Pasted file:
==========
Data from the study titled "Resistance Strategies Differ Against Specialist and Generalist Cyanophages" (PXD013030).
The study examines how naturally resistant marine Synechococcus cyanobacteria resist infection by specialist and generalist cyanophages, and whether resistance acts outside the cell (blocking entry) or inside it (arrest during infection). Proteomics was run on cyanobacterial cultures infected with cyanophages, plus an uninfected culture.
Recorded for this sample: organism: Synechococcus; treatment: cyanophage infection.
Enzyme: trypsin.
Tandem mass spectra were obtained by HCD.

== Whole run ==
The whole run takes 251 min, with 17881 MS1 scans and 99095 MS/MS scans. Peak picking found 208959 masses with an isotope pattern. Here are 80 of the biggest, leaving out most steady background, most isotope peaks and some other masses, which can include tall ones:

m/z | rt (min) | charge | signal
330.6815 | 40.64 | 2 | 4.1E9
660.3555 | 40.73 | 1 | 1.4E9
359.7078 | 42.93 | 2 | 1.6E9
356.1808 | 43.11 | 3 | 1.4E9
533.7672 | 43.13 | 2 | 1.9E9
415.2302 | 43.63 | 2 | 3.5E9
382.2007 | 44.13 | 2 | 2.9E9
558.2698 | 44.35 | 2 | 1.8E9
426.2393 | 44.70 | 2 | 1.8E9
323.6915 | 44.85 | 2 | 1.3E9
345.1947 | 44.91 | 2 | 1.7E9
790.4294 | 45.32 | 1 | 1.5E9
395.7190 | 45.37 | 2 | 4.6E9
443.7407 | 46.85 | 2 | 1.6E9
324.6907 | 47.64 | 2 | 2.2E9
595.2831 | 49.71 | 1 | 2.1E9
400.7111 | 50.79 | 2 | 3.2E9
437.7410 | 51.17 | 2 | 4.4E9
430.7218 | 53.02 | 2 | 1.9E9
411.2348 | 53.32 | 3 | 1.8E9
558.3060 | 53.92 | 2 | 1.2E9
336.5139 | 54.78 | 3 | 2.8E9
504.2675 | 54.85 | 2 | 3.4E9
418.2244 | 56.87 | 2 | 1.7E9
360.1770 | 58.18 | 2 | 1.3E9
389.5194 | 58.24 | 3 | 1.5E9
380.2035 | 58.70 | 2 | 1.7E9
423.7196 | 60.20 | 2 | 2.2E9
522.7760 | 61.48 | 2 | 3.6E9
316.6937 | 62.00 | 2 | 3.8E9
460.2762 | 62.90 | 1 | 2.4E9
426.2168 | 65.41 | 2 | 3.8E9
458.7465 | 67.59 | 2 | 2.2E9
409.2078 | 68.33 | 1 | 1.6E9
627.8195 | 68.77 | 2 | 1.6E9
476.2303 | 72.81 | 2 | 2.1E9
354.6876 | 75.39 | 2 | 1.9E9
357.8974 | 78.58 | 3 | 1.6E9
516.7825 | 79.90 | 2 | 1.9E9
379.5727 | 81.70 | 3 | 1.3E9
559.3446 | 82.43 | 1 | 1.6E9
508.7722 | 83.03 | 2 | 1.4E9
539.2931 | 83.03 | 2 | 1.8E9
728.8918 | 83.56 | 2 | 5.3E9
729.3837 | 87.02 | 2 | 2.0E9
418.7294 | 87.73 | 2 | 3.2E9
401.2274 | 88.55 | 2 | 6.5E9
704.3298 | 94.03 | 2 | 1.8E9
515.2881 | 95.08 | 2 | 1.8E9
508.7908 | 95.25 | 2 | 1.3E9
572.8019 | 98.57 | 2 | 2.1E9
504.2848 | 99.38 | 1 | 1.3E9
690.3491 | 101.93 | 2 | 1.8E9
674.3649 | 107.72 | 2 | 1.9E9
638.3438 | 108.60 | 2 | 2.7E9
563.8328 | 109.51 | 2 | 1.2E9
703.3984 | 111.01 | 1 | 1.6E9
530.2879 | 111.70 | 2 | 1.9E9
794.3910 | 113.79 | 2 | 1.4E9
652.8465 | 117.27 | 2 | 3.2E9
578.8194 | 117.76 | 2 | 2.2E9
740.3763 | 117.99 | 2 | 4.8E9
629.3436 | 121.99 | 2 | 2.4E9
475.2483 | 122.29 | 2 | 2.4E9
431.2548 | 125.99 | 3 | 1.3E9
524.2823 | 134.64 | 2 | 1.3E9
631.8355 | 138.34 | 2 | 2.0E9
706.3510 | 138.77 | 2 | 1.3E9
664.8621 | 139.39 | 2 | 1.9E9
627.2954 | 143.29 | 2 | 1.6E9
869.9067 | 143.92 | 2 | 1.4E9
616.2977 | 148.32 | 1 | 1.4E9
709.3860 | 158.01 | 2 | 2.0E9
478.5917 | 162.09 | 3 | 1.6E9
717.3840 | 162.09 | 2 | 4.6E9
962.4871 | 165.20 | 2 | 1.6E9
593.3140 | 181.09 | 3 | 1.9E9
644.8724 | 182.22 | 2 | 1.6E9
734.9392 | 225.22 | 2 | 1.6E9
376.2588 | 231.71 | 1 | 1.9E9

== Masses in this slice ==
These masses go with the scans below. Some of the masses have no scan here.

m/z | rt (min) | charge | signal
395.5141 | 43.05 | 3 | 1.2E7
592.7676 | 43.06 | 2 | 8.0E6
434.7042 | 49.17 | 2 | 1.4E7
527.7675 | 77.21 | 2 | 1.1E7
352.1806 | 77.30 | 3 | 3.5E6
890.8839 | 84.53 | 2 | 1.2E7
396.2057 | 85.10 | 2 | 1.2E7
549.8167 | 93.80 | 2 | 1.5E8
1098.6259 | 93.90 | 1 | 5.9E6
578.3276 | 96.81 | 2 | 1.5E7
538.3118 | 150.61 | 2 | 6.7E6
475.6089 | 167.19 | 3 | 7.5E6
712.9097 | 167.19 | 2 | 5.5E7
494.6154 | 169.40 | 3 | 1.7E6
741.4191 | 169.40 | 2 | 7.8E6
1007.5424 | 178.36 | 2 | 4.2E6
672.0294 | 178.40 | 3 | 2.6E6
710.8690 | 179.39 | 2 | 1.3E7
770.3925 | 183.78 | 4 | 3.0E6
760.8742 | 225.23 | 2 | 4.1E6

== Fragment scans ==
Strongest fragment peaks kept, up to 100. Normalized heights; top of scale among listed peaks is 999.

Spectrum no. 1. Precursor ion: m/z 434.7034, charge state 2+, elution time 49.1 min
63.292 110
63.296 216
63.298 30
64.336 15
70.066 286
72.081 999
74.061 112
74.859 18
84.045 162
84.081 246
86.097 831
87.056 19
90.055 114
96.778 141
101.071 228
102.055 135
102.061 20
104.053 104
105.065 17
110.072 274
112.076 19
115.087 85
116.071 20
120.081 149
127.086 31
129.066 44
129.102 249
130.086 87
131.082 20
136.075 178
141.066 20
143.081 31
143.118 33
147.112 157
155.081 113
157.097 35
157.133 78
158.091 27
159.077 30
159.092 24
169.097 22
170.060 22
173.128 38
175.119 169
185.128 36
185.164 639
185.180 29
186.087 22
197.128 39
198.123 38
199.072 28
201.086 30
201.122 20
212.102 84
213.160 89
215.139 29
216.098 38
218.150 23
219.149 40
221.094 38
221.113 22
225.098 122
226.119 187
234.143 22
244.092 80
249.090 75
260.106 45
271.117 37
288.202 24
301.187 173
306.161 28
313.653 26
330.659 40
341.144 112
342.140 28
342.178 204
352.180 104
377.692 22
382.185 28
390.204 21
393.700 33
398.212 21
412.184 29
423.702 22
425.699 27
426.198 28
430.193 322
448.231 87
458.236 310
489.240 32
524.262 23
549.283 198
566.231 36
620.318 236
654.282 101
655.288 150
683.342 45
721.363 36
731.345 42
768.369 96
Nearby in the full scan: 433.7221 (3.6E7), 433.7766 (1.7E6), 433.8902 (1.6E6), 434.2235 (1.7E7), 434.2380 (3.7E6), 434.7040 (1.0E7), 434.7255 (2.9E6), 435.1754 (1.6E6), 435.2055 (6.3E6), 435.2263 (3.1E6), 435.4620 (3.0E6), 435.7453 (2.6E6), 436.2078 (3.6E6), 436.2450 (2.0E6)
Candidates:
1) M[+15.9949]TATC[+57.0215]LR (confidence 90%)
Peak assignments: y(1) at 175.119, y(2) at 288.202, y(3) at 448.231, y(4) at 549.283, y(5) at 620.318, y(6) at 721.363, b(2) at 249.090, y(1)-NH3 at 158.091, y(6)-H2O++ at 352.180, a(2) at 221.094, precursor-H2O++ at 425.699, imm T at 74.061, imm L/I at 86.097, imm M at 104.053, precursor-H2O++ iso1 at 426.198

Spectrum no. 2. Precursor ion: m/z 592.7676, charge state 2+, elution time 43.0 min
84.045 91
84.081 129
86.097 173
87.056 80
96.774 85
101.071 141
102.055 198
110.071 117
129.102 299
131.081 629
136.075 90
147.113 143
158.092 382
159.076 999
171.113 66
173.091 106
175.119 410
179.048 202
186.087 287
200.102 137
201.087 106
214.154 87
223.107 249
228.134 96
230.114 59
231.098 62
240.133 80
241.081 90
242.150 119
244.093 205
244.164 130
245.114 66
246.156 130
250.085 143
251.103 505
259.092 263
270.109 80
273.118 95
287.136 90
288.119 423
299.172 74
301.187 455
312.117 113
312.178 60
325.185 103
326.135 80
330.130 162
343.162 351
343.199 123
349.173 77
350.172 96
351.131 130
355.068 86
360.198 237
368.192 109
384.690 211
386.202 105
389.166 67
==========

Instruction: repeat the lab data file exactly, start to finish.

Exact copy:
Data from the study titled "Resistance Strategies Differ Against Specialist and Generalist Cyanophages" (PXD013030).
The study examines how naturally resistant marine Synechococcus cyanobacteria resist infection by specialist and generalist cyanophages, and whether resistance acts outside the cell (blocking entry) or inside it (arrest during infection). Proteomics was run on cyanobacterial cultures infected with cyanophages, plus an uninfected culture.
Recorded for this sample: organism: Synechococcus; treatment: cyanophage infection.
Enzyme: trypsin.
Tandem mass spectra were obtained by HCD.

== Whole run ==
The whole run takes 251 min, with 17881 MS1 scans and 99095 MS/MS scans. Peak picking found 208959 masses with an isotope pattern. Here are 80 of the biggest, leaving out most steady background, most isotope peaks and some other masses, which can include tall ones:

m/z | rt (min) | charge | signal
330.6815 | 40.64 | 2 | 4.1E9
660.3555 | 40.73 | 1 | 1.4E9
359.7078 | 42.93 | 2 | 1.6E9
356.1808 | 43.11 | 3 | 1.4E9
533.7672 | 43.13 | 2 | 1.9E9
415.2302 | 43.63 | 2 | 3.5E9
382.2007 | 44.13 | 2 | 2.9E9
558.2698 | 44.35 | 2 | 1.8E9
426.2393 | 44.70 | 2 | 1.8E9
323.6915 | 44.85 | 2 | 1.3E9
345.1947 | 44.91 | 2 | 1.7E9
790.4294 | 45.32 | 1 | 1.5E9
395.7190 | 45.37 | 2 | 4.6E9
443.7407 | 46.85 | 2 | 1.6E9
324.6907 | 47.64 | 2 | 2.2E9
595.2831 | 49.71 | 1 | 2.1E9
400.7111 | 50.79 | 2 | 3.2E9
437.7410 | 51.17 | 2 | 4.4E9
430.7218 | 53.02 | 2 | 1.9E9
411.2348 | 53.32 | 3 | 1.8E9
558.3060 | 53.92 | 2 | 1.2E9
336.5139 | 54.78 | 3 | 2.8E9
504.2675 | 54.85 | 2 | 3.4E9
418.2244 | 56.87 | 2 | 1.7E9
360.1770 | 58.18 | 2 | 1.3E9
389.5194 | 58.24 | 3 | 1.5E9
380.2035 | 58.70 | 2 | 1.7E9
423.7196 | 60.20 | 2 | 2.2E9
522.7760 | 61.48 | 2 | 3.6E9
316.6937 | 62.00 | 2 | 3.8E9
460.2762 | 62.90 | 1 | 2.4E9
426.2168 | 65.41 | 2 | 3.8E9
458.7465 | 67.59 | 2 | 2.2E9
409.2078 | 68.33 | 1 | 1.6E9
627.8195 | 68.77 | 2 | 1.6E9
476.2303 | 72.81 | 2 | 2.1E9
354.6876 | 75.39 | 2 | 1.9E9
357.8974 | 78.58 | 3 | 1.6E9
516.7825 | 79.90 | 2 | 1.9E9
379.5727 | 81.70 | 3 | 1.3E9
559.3446 | 82.43 | 1 | 1.6E9
508.7722 | 83.03 | 2 | 1.4E9
539.2931 | 83.03 | 2 | 1.8E9
728.8918 | 83.56 | 2 | 5.3E9
729.3837 | 87.02 | 2 | 2.0E9
418.7294 | 87.73 | 2 | 3.2E9
401.2274 | 88.55 | 2 | 6.5E9
704.3298 | 94.03 | 2 | 1.8E9
515.2881 | 95.08 | 2 | 1.8E9
508.7908 | 95.25 | 2 | 1.3E9
572.8019 | 98.57 | 2 | 2.1E9
504.2848 | 99.38 | 1 | 1.3E9
690.3491 | 101.93 | 2 | 1.8E9
674.3649 | 107.72 | 2 | 1.9E9
638.3438 | 108.60 | 2 | 2.7E9
563.8328 | 109.51 | 2 | 1.2E9
703.3984 | 111.01 | 1 | 1.6E9
530.2879 | 111.70 | 2 | 1.9E9
794.3910 | 113.79 | 2 | 1.4E9
652.8465 | 117.27 | 2 | 3.2E9
578.8194 | 117.76 | 2 | 2.2E9
740.3763 | 117.99 | 2 | 4.8E9
629.3436 | 121.99 | 2 | 2.4E9
475.2483 | 122.29 | 2 | 2.4E9
431.2548 | 125.99 | 3 | 1.3E9
524.2823 | 134.64 | 2 | 1.3E9
631.8355 | 138.34 | 2 | 2.0E9
706.3510 | 138.77 | 2 | 1.3E9
664.8621 | 139.39 | 2 | 1.9E9
627.2954 | 143.29 | 2 | 1.6E9
869.9067 | 143.92 | 2 | 1.4E9
616.2977 | 148.32 | 1 | 1.4E9
709.3860 | 158.01 | 2 | 2.0E9
478.5917 | 162.09 | 3 | 1.6E9
717.3840 | 162.09 | 2 | 4.6E9
962.4871 | 165.20 | 2 | 1.6E9
593.3140 | 181.09 | 3 | 1.9E9
644.8724 | 182.22 | 2 | 1.6E9
734.9392 | 225.22 | 2 | 1.6E9
376.2588 | 231.71 | 1 | 1.9E9

== Masses in this slice ==
These masses go with the scans below. Some of the masses have no scan here.

m/z | rt (min) | charge | signal
395.5141 | 43.05 | 3 | 1.2E7
592.7676 | 43.06 | 2 | 8.0E6
434.7042 | 49.17 | 2 | 1.4E7
527.7675 | 77.21 | 2 | 1.1E7
352.1806 | 77.30 | 3 | 3.5E6
890.8839 | 84.53 | 2 | 1.2E7
396.2057 | 85.10 | 2 | 1.2E7
549.8167 | 93.80 | 2 | 1.5E8
1098.6259 | 93.90 | 1 | 5.9E6
578.3276 | 96.81 | 2 | 1.5E7
538.3118 | 150.61 | 2 | 6.7E6
475.6089 | 167.19 | 3 | 7.5E6
712.9097 | 167.19 | 2 | 5.5E7
494.6154 | 169.40 | 3 | 1.7E6
741.4191 | 169.40 | 2 | 7.8E6
1007.5424 | 178.36 | 2 | 4.2E6
672.0294 | 178.40 | 3 | 2.6E6
710.8690 | 179.39 | 2 | 1.3E7
770.3925 | 183.78 | 4 | 3.0E6
760.8742 | 225.23 | 2 | 4.1E6

== Fragment scans ==
Strongest fragment peaks kept, up to 100. Normalized heights; top of scale among listed peaks is 999.

Spectrum no. 1. Precursor ion: m/z 434.7034, charge state 2+, elution time 49.1 min
63.292 110
63.296 216
63.298 30
64.336 15
70.066 286
72.081 999
74.061 112
74.859 18
84.045 162
84.081 246
86.097 831
87.056 19
90.055 114
96.778 141
101.071 228
102.055 135
102.061 20
104.053 104
105.065 17
110.072 274
112.076 19
115.087 85
116.071 20
120.081 149
127.086 31
129.066 44
129.102 249
130.086 87
131.082 20
136.075 178
141.066 20
143.081 31
143.118 33
147.112 157
155.081 113
157.097 35
157.133 78
158.091 27
159.077 30
159.092 24
169.097 22
170.060 22
173.128 38
175.119 169
185.128 36
185.164 639
185.180 29
186.087 22
197.128 39
198.123 38
199.072 28
201.086 30
201.122 20
212.102 84
213.160 89
215.139 29
216.098 38
218.150 23
219.149 40
221.094 38
221.113 22
225.098 122
226.119 187
234.143 22
244.092 80
249.090 75
260.106 45
271.117 37
288.202 24
301.187 173
306.161 28
313.653 26
330.659 40
341.144 112
342.140 28
342.178 204
352.180 104
377.692 22
382.185 28
390.204 21
393.700 33
398.212 21
412.184 29
423.702 22
425.699 27
426.198 28
430.193 322
448.231 87
458.236 310
489.240 32
524.262 23
549.283 198
566.231 36
620.318 236
654.282 101
655.288 150
683.342 45
721.363 36
731.345 42
768.369 96
Nearby in the full scan: 433.7221 (3.6E7), 433.7766 (1.7E6), 433.8902 (1.6E6), 434.2235 (1.7E7), 434.2380 (3.7E6), 434.7040 (1.0E7), 434.7255 (2.9E6), 435.1754 (1.6E6), 435.2055 (6.3E6), 435.2263 (3.1E6), 435.4620 (3.0E6), 435.7453 (2.6E6), 436.2078 (3.6E6), 436.2450 (2.0E6)
Candidates:
1) M[+15.9949]TATC[+57.0215]LR (confidence 90%)
Peak assignments: y(1) at 175.119, y(2) at 288.202, y(3) at 448.231, y(4) at 549.283, y(5) at 620.318, y(6) at 721.363, b(2) at 249.090, y(1)-NH3 at 158.091, y(6)-H2O++ at 352.180, a(2) at 221.094, precursor-H2O++ at 425.699, imm T at 74.061, imm L/I at 86.097, imm M at 104.053, precursor-H2O++ iso1 at 426.198

Spectrum no. 2. Precursor ion: m/z 592.7676, charge state 2+, elution time 43.0 min
84.045 91
84.081 129
86.097 173
87.056 80
96.774 85
101.071 141
102.055 198
110.071 117
129.102 299
131.081 629
136.075 90
147.113 143
158.092 382
159.076 999
171.113 66
173.091 106
175.119 410
179.048 202
186.087 287
200.102 137
201.087 106
214.154 87
223.107 249
228.134 96
230.114 59
231.098 62
240.133 80
241.081 90
242.150 119
244.093 205
244.164 130
245.114 66
246.156 130
250.085 143
251.103 505
259.092 263
270.109 80
273.118 95
287.136 90
288.119 423
299.172 74
301.187 455
312.117 113
312.178 60
325.185 103
326.135 80
330.130 162
343.162 351
343.199 123
349.173 77
350.172 96
351.131 130
355.068 86
360.198 237
368.192 109
384.690 211
386.202 105
389.166 67